Blood clots are never good news. DVT is the start or formation of blood clots in arteries or deep veins in your body. This is a problem for many but it can be averted with proper treatment and care. Blood clots lead to heart attacks, strokes as well a myriad of other body complications. Deep Venous Thrombosis affects many people in the United States. The problem typically worsens with age. So you may ask, what causes DVT? There are numerous things that cause Deep Venous Thrombosis. A lot of times, this condition is caused by immobility or lack of movement. Blood is supposed to be moving through veins and arteries at all times. If blood becomes stagnant or slow moving, the risk of clots greatly increases. It is natural for our bodies to develop and breakdown small clots through its own fibrinolytic system. The problem however is when various factors alter this balance and that causes DVT. There are various factors that contribute to DVT. Below, you can see a list of them and why each can lead to DVT.
Immobility is one factor that contributes DVT. Being immobile simply means sitting in one position for extended periods of time. You may have heard before that it is important to stand up and take a walk around the cabin if you are on a really long plane flight or train ride. You heard to do this because it has been proven that doing that reduces the risk of blood clots, which can lead to DVT.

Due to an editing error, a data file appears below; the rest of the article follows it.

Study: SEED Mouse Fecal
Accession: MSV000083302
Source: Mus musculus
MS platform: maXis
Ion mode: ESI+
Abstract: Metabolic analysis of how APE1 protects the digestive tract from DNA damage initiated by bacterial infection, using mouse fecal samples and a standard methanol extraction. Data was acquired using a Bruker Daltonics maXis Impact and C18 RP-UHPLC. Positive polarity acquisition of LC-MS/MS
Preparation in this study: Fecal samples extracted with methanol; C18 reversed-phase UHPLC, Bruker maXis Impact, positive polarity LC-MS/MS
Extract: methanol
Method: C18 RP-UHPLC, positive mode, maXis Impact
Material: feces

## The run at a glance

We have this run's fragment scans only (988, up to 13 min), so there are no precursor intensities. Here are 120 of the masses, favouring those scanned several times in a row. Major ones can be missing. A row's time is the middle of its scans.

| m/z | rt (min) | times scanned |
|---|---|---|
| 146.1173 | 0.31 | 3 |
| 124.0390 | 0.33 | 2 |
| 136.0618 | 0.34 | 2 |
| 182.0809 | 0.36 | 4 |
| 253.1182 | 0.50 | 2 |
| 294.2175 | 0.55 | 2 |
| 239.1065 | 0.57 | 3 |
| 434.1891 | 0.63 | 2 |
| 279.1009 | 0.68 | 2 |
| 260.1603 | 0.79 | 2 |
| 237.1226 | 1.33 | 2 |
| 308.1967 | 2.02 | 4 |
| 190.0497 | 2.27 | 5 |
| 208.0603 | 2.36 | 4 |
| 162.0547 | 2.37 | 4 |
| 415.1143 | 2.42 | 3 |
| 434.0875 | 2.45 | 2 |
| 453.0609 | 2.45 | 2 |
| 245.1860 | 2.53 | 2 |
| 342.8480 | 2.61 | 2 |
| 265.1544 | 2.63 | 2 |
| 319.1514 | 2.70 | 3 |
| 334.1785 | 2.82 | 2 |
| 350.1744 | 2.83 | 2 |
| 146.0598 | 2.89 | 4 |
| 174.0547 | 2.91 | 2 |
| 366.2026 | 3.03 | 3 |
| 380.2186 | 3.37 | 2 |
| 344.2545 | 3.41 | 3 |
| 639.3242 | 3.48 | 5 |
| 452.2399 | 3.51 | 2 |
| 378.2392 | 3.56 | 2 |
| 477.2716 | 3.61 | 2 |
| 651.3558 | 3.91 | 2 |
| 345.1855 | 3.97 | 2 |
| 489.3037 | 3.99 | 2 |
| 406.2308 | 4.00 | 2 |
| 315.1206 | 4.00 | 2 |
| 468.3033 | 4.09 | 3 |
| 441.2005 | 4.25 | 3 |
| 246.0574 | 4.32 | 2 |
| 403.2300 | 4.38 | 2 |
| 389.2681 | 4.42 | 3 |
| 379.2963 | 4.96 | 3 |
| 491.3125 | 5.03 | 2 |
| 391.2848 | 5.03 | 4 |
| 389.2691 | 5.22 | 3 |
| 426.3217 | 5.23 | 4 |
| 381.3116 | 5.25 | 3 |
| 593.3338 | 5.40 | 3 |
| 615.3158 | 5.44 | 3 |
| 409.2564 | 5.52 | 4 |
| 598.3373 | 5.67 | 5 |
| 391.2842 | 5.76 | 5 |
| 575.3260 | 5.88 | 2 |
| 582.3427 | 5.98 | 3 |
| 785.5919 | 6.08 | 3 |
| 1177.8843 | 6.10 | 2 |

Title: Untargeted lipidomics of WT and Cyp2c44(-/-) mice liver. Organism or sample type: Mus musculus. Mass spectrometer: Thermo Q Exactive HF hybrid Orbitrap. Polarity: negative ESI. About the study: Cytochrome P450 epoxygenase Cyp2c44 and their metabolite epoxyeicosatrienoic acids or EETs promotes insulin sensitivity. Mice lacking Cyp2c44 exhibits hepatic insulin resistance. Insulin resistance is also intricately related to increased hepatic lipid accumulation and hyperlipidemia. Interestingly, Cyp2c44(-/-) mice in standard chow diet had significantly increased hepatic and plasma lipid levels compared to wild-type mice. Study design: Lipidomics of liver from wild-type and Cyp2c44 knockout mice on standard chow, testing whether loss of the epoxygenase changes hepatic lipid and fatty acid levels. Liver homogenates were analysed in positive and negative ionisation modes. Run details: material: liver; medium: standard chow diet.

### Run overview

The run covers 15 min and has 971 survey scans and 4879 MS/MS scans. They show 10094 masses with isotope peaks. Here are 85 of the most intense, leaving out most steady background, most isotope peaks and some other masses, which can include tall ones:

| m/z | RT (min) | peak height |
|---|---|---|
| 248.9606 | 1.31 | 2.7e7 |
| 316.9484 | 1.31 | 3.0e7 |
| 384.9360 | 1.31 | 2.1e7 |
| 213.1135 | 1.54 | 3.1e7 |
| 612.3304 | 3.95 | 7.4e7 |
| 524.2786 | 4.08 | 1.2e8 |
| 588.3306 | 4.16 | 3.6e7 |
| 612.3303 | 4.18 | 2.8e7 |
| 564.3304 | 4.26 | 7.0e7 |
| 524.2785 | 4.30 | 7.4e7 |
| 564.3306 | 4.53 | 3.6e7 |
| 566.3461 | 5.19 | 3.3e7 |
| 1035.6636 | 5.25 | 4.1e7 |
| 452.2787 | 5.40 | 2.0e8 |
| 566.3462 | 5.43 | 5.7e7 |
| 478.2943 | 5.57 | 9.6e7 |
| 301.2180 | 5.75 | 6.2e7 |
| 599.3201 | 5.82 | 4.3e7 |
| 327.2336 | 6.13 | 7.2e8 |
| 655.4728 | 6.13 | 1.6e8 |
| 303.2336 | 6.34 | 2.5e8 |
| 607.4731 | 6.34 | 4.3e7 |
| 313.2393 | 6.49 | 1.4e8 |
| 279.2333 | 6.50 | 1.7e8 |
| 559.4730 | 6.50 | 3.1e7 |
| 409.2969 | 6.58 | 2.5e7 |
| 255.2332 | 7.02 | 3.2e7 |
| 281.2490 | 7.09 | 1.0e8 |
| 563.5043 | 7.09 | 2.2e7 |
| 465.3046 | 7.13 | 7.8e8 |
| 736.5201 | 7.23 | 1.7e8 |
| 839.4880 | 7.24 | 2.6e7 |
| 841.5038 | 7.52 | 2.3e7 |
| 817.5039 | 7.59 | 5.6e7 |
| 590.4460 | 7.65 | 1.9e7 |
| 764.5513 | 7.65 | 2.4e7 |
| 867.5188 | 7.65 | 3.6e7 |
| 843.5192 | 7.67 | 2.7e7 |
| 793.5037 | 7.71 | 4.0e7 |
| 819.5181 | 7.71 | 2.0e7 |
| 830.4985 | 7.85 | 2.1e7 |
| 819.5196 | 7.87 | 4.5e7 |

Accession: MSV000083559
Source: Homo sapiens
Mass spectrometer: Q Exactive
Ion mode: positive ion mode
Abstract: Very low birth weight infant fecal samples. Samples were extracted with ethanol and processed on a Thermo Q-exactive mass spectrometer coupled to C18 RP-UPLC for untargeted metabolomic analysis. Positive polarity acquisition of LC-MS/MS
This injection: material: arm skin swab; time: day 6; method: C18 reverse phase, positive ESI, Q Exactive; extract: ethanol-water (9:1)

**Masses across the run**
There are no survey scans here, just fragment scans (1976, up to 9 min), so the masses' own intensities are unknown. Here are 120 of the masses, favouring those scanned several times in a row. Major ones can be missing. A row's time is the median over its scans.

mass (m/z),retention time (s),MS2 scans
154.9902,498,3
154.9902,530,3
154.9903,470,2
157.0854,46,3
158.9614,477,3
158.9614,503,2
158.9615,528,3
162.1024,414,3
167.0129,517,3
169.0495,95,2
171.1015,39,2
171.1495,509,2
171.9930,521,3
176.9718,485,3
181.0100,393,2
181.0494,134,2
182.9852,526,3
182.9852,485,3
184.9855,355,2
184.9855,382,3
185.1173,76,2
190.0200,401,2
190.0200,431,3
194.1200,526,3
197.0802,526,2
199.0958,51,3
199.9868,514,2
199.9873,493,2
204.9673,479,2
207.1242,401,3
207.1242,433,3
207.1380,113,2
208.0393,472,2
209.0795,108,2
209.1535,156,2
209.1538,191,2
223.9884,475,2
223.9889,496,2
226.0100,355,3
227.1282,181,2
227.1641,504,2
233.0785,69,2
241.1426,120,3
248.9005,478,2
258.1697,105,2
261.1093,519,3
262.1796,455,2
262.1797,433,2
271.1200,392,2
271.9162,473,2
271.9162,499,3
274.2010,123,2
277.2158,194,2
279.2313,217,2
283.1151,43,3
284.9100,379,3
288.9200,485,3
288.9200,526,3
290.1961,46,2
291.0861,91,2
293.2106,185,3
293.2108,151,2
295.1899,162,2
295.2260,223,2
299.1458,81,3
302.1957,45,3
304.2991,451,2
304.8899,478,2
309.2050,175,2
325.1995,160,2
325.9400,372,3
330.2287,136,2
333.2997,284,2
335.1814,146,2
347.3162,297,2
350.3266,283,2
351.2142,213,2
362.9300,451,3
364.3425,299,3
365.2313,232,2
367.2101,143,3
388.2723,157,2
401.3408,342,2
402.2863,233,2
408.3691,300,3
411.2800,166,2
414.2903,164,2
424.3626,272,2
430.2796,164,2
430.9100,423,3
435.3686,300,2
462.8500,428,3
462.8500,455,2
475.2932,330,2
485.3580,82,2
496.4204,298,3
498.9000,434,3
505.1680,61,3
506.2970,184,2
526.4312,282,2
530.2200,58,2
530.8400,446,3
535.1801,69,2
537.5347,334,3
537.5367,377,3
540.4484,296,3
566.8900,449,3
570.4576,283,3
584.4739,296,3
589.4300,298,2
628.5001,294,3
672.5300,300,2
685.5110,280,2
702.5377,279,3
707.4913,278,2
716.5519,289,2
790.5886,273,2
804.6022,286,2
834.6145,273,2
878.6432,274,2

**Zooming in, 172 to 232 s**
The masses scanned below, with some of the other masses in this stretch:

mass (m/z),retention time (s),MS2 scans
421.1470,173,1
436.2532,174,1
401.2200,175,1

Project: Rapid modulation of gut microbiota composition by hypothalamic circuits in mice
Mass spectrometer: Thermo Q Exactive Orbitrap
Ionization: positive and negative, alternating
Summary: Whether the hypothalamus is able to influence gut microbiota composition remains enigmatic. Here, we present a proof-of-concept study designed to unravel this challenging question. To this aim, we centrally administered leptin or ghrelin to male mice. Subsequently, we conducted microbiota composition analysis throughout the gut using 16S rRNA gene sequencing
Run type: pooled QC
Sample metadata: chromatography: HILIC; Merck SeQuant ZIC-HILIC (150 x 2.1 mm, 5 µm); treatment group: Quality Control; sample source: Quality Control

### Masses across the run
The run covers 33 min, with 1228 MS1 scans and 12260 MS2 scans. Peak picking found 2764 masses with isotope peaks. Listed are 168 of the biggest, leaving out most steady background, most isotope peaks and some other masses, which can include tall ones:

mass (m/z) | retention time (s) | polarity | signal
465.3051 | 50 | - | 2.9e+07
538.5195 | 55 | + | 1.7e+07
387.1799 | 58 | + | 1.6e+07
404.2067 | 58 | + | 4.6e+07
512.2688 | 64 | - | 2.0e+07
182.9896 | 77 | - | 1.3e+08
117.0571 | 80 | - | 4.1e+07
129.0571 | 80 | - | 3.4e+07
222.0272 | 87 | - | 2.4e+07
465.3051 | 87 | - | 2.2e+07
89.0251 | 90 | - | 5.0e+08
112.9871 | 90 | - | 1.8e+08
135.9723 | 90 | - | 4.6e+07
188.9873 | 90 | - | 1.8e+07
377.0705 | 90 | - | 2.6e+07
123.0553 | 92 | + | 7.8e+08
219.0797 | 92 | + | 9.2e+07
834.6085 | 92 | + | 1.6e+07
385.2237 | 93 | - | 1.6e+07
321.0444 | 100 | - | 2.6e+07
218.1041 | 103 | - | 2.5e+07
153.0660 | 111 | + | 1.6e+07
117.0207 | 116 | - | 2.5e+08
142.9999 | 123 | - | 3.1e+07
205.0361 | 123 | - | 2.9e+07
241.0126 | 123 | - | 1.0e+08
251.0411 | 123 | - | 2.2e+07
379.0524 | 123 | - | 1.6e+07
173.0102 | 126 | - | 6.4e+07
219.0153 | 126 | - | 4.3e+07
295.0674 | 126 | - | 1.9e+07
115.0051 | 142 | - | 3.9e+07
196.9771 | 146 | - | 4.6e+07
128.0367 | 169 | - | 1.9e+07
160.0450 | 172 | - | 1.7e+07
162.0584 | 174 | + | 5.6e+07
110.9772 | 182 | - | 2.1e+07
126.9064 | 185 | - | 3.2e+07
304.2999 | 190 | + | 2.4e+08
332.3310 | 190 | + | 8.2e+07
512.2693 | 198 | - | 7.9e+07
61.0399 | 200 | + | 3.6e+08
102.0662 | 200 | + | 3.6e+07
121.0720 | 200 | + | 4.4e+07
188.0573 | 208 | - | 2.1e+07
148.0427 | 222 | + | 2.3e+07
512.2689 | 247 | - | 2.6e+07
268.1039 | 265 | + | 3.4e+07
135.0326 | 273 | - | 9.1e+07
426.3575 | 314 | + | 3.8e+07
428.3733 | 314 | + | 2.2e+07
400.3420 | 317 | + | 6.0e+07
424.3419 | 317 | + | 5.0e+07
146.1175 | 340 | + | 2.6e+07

Trauma injury to any part of the body but particularly the knees, hips or lower legs, puts an individual at greater risk for blood clots and potential DVT. After any traumatic injury, be sure to be weary of this potential problem.
Unfortunately, cancer is also a factor that greatly increases the chances of DVT. Any form of cancer increases a clot.
There are a number of more potential causes of DVT and blood clots than those mentioned above. Another potential habit that can increase your chances of DVT is smoking. Smoking is widely regarded as a poor practice for your overall health. That holds true when it comes to DVT complications as well. Smoking can contribute to DVT by making it more challenging for the heart to pump blood properly and efficiently across the body. Other potential causes include some forms of birth control or various types of infections. It is important to remember that any activity or disease that alters the body and its functions in any way shape or form is a contributing factor to DVT. While some things you cannot fully prevent such as cancer, many things you can control and greatly reduce your risk of getting DVT. As you go about your life, you should not be panic stricken over Deep Venous Thrombosis, but rather educated and knowledgeable. Taking the right steps to try and prevent this problem from occurring to you will go a long way.
Find out more information about DVT and venous disease.